Nearly 6,900 residents living in nursing homes and assisted living centers have been evacuated from their homes and into other facilities ahead of Hurricane Ian’s arrival in Southwest Florida.
Specifically, 6,870 patients and residents were transferred from 150 licensed health care facilities in the direct path of Hurricane Ian. Of those, 150 patients were transferred from 15 hospitals; 40 licensed nursing homes evacuated and transferred 3,508 residents; and 91 assisted living facilities evacuated 3,012 residents.
The transfer data Agency for Health Care Administration (AHCA) Secretary Simone Marstiller provided Wednesday at the state Emergency Operations Centers (EOC) was self-reported to the state in the Health Facility Reporting System (HFRS).
Providers are asked to report their census, their emergency status, planning and operations. Marstiller stressed that all state licensed facilities need to report the information daily because it allows the state to coordinate its response efforts.
“Since the beginning of the emergency, our agency has been focused on the safety and well-being of residents and patients and hospitals and long-term care facilities,” Marstiller said at a Wednesday afternoon appearance at the state EOC with Gov. Ron DeSantis.
Marstiller, whose agency regulates nursing homes and assisted living facilities, said her agency completed more than 343 additional on-site visits to long-term care facilities in advance of the storm to verify compliance with the state’s emergency backup power regulations.
Championed by then-Gov. Rick Scott, the backup power requirements were passed in the wake of nursing home resident deaths at a Broward County facility that lost power following Hurricane Irma.
“I know you’ve heard the Governor say this over the last few days, but 100% of our operating long-term care facilities have generators on site,” Marstiller said.
Evacuated health care facilities cannot be re-occupied until after they are inspected for safety. To that end, AHCA dispatches engineers and architects and other staff from its Office of Plans and Construction to inspect the facilities.
“During these visits, we will ensure that each facility is maintaining an appropriate temperature for residents and that all of the other conditions in those facilities are safe for residents,” she said.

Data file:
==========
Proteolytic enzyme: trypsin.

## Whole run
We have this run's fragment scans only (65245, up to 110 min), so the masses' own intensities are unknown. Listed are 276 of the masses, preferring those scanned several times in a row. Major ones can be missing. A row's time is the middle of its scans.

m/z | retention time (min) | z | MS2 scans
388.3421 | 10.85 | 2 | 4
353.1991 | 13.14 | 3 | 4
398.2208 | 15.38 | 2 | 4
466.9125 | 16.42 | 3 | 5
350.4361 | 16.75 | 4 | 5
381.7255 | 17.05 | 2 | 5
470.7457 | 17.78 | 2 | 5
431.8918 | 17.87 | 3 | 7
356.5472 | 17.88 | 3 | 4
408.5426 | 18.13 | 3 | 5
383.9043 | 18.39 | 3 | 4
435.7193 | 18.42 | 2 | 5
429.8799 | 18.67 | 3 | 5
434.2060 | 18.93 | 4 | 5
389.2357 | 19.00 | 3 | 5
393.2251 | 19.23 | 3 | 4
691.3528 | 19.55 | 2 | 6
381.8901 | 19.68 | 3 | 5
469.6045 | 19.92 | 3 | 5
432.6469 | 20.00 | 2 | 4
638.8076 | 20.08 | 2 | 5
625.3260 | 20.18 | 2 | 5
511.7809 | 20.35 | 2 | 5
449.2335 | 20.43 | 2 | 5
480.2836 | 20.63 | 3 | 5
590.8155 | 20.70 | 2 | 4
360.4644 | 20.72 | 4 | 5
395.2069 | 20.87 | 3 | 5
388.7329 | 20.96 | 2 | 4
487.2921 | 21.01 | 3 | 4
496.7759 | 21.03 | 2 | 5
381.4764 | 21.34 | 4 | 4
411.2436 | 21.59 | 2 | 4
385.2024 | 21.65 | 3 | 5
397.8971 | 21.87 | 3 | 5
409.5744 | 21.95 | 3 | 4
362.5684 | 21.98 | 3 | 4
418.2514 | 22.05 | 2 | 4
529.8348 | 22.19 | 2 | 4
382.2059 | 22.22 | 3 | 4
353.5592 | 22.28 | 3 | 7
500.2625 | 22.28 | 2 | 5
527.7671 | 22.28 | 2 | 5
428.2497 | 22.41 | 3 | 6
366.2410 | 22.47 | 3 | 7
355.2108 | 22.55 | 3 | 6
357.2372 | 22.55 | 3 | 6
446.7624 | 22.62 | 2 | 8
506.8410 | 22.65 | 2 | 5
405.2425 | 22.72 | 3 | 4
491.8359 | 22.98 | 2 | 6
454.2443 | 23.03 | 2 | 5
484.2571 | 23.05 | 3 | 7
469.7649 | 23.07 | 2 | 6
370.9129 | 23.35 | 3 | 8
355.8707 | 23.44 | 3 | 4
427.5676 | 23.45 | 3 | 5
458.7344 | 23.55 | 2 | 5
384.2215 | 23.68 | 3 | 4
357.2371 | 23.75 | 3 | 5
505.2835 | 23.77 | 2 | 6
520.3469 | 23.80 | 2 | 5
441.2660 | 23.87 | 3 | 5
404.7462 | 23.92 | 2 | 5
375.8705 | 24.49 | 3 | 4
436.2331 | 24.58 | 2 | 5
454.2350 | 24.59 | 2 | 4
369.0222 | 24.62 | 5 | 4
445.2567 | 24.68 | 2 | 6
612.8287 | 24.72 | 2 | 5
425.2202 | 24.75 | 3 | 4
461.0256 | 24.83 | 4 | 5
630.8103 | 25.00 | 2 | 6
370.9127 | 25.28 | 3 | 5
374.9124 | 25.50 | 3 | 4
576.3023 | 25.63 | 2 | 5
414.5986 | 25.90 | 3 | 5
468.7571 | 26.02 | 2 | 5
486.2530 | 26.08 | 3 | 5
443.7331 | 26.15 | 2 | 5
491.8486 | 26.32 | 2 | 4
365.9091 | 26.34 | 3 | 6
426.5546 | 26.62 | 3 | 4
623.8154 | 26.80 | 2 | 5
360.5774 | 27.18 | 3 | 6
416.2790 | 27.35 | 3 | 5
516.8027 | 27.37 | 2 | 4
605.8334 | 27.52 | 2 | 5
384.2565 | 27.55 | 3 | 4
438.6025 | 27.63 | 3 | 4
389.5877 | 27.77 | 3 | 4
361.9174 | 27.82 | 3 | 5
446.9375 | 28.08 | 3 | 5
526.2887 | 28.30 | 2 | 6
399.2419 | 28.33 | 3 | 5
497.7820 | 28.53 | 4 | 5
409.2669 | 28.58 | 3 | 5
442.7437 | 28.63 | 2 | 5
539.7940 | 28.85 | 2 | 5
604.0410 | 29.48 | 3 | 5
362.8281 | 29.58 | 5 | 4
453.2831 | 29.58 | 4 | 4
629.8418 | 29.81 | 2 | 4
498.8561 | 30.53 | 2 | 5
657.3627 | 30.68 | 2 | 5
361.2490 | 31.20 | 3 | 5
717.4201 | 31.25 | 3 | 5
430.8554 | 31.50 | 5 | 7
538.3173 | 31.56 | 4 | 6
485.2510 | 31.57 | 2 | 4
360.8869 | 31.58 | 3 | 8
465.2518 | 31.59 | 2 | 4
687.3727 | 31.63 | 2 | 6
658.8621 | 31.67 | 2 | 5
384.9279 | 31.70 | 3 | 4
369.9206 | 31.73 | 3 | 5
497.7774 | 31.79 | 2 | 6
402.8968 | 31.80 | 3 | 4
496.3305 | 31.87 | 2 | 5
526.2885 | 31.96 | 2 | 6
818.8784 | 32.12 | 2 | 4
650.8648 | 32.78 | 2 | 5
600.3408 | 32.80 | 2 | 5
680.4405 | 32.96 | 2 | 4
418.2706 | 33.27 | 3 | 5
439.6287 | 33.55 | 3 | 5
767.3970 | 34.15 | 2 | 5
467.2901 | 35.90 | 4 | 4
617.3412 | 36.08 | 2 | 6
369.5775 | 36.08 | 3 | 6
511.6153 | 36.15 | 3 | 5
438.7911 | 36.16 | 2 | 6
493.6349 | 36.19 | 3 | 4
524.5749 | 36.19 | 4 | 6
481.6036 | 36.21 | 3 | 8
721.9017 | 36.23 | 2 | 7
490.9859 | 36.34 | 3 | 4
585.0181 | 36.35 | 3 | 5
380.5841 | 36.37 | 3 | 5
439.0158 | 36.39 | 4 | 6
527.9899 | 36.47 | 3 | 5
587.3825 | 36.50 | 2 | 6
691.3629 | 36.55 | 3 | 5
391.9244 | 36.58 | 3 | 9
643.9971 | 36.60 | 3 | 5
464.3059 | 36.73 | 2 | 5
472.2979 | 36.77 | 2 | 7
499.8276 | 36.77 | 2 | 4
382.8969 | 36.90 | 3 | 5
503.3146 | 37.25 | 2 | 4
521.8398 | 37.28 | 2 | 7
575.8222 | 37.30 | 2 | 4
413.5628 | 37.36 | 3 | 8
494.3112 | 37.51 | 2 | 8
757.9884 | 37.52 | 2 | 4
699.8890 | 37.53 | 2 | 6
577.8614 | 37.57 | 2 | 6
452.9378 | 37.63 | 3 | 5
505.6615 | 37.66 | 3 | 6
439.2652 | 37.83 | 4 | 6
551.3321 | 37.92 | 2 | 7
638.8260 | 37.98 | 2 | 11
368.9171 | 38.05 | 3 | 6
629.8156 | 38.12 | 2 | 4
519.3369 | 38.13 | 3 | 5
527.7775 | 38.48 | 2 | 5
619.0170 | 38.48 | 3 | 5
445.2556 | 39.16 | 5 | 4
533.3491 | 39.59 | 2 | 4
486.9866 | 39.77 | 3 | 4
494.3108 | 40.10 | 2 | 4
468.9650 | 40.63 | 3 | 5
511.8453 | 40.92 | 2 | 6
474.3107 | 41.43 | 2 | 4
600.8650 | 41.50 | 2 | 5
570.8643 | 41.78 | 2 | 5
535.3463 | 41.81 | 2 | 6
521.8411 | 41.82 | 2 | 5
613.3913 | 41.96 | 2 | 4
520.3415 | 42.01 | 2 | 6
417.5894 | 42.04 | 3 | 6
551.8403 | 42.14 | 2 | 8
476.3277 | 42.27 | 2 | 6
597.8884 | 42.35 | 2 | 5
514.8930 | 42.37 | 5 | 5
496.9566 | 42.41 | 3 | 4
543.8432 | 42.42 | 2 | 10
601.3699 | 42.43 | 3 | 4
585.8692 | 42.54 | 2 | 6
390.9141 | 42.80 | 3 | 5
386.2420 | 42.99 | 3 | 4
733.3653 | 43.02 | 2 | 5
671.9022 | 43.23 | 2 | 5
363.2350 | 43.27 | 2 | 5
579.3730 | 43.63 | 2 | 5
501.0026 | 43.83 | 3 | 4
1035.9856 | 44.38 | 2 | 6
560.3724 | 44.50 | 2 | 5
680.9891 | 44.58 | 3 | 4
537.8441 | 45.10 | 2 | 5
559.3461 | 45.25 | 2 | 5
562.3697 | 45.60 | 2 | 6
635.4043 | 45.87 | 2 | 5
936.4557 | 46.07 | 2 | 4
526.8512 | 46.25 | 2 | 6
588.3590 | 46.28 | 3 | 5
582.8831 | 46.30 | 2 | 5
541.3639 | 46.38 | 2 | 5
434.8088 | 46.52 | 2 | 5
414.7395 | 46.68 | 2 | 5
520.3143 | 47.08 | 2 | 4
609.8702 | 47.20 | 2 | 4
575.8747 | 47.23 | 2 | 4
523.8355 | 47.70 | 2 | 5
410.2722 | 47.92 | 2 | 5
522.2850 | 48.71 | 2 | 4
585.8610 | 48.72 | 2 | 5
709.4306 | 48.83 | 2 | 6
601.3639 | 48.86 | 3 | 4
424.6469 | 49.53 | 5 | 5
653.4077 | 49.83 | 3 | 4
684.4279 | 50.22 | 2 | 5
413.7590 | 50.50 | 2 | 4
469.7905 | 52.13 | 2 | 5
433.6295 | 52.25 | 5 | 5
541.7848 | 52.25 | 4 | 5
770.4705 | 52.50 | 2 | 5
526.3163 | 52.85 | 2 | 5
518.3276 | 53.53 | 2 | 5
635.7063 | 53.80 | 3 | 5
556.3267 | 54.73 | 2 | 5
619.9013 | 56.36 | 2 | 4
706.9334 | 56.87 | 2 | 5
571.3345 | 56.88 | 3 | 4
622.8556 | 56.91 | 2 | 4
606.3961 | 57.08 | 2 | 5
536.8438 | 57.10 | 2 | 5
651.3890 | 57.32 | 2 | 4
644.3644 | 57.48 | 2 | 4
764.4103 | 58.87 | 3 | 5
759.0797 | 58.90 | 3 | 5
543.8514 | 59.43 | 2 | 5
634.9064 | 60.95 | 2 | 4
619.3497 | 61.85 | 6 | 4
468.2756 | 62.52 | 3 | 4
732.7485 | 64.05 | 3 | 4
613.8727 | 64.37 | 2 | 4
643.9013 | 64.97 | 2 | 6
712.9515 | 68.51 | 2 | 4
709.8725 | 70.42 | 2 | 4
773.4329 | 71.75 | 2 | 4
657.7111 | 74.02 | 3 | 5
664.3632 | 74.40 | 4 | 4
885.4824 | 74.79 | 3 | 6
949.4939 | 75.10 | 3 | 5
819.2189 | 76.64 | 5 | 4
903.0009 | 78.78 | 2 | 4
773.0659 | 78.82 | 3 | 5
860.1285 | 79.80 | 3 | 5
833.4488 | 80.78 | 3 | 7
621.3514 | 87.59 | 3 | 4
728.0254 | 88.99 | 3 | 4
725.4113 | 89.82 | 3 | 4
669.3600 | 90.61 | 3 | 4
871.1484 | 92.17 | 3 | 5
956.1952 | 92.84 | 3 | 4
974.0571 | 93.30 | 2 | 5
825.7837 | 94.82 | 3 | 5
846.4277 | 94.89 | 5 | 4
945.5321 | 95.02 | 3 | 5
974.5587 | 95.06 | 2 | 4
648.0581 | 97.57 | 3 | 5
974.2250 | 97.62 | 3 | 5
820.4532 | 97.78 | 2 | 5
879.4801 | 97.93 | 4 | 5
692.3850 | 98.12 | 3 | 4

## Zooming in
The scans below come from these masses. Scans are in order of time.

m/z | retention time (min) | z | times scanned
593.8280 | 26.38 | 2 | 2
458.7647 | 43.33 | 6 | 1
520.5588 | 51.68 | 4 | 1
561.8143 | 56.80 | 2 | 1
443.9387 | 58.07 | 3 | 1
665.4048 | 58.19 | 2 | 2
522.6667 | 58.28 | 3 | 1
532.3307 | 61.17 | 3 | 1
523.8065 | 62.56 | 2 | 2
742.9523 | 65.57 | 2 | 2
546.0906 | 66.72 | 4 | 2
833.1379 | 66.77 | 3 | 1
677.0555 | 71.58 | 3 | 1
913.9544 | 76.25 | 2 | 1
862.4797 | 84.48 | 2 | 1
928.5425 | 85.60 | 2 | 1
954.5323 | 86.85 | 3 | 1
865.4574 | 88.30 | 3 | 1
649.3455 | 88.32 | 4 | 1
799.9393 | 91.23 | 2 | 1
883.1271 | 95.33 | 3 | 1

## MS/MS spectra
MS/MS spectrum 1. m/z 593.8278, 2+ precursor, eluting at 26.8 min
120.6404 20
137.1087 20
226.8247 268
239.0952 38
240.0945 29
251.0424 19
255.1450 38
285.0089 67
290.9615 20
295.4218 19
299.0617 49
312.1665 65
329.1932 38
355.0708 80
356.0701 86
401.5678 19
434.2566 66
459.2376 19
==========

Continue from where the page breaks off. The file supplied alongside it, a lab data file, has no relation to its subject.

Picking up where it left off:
Transferring long-term care residents from familiar environments can cause what’s known as “transfer trauma.” Symptoms of transfer trauma, according to Social Work Today, may occur before, during and for several months after a move, and may be mild or severe depending on the individual and the circumstances
Florida Health Care Association spokesperson Kristen Knapp said the industry tries to cut down on transfer trauma several ways.
“Residents with Alzheimer’s or dementia will benefit from having staff they are familiar with assist with their evacuation so they understand their unique mental health needs. Soothing speech … reminding them they are not alone and the staff is with them to keep them safe, music and other calming techniques can help,” Knapp said describing what the facilities do to avoid the trauma.
“If the resident has a favorite blanket or something from their room that gives them comfort, even a family photo, it helps to bring that along,” she added. “Once at the receiving facility, staff work to implement routine activities as soon as possible and when there is technology available, calls and other communication with family members can also be helpful.”
The state also has activated the emergency patient look-up system called E-Plus which allows special needs shelters in impacted areas to retrieve patient medical records. It also enables providers and emergency response personnel to locate missing or displaced persons after the storm.
Despite the state of emergency, Marstiller encouraged patients, residents or family members of residents who experience “any issue” during the storm related to the facility or the service to lodge a complaint at the agency’s website.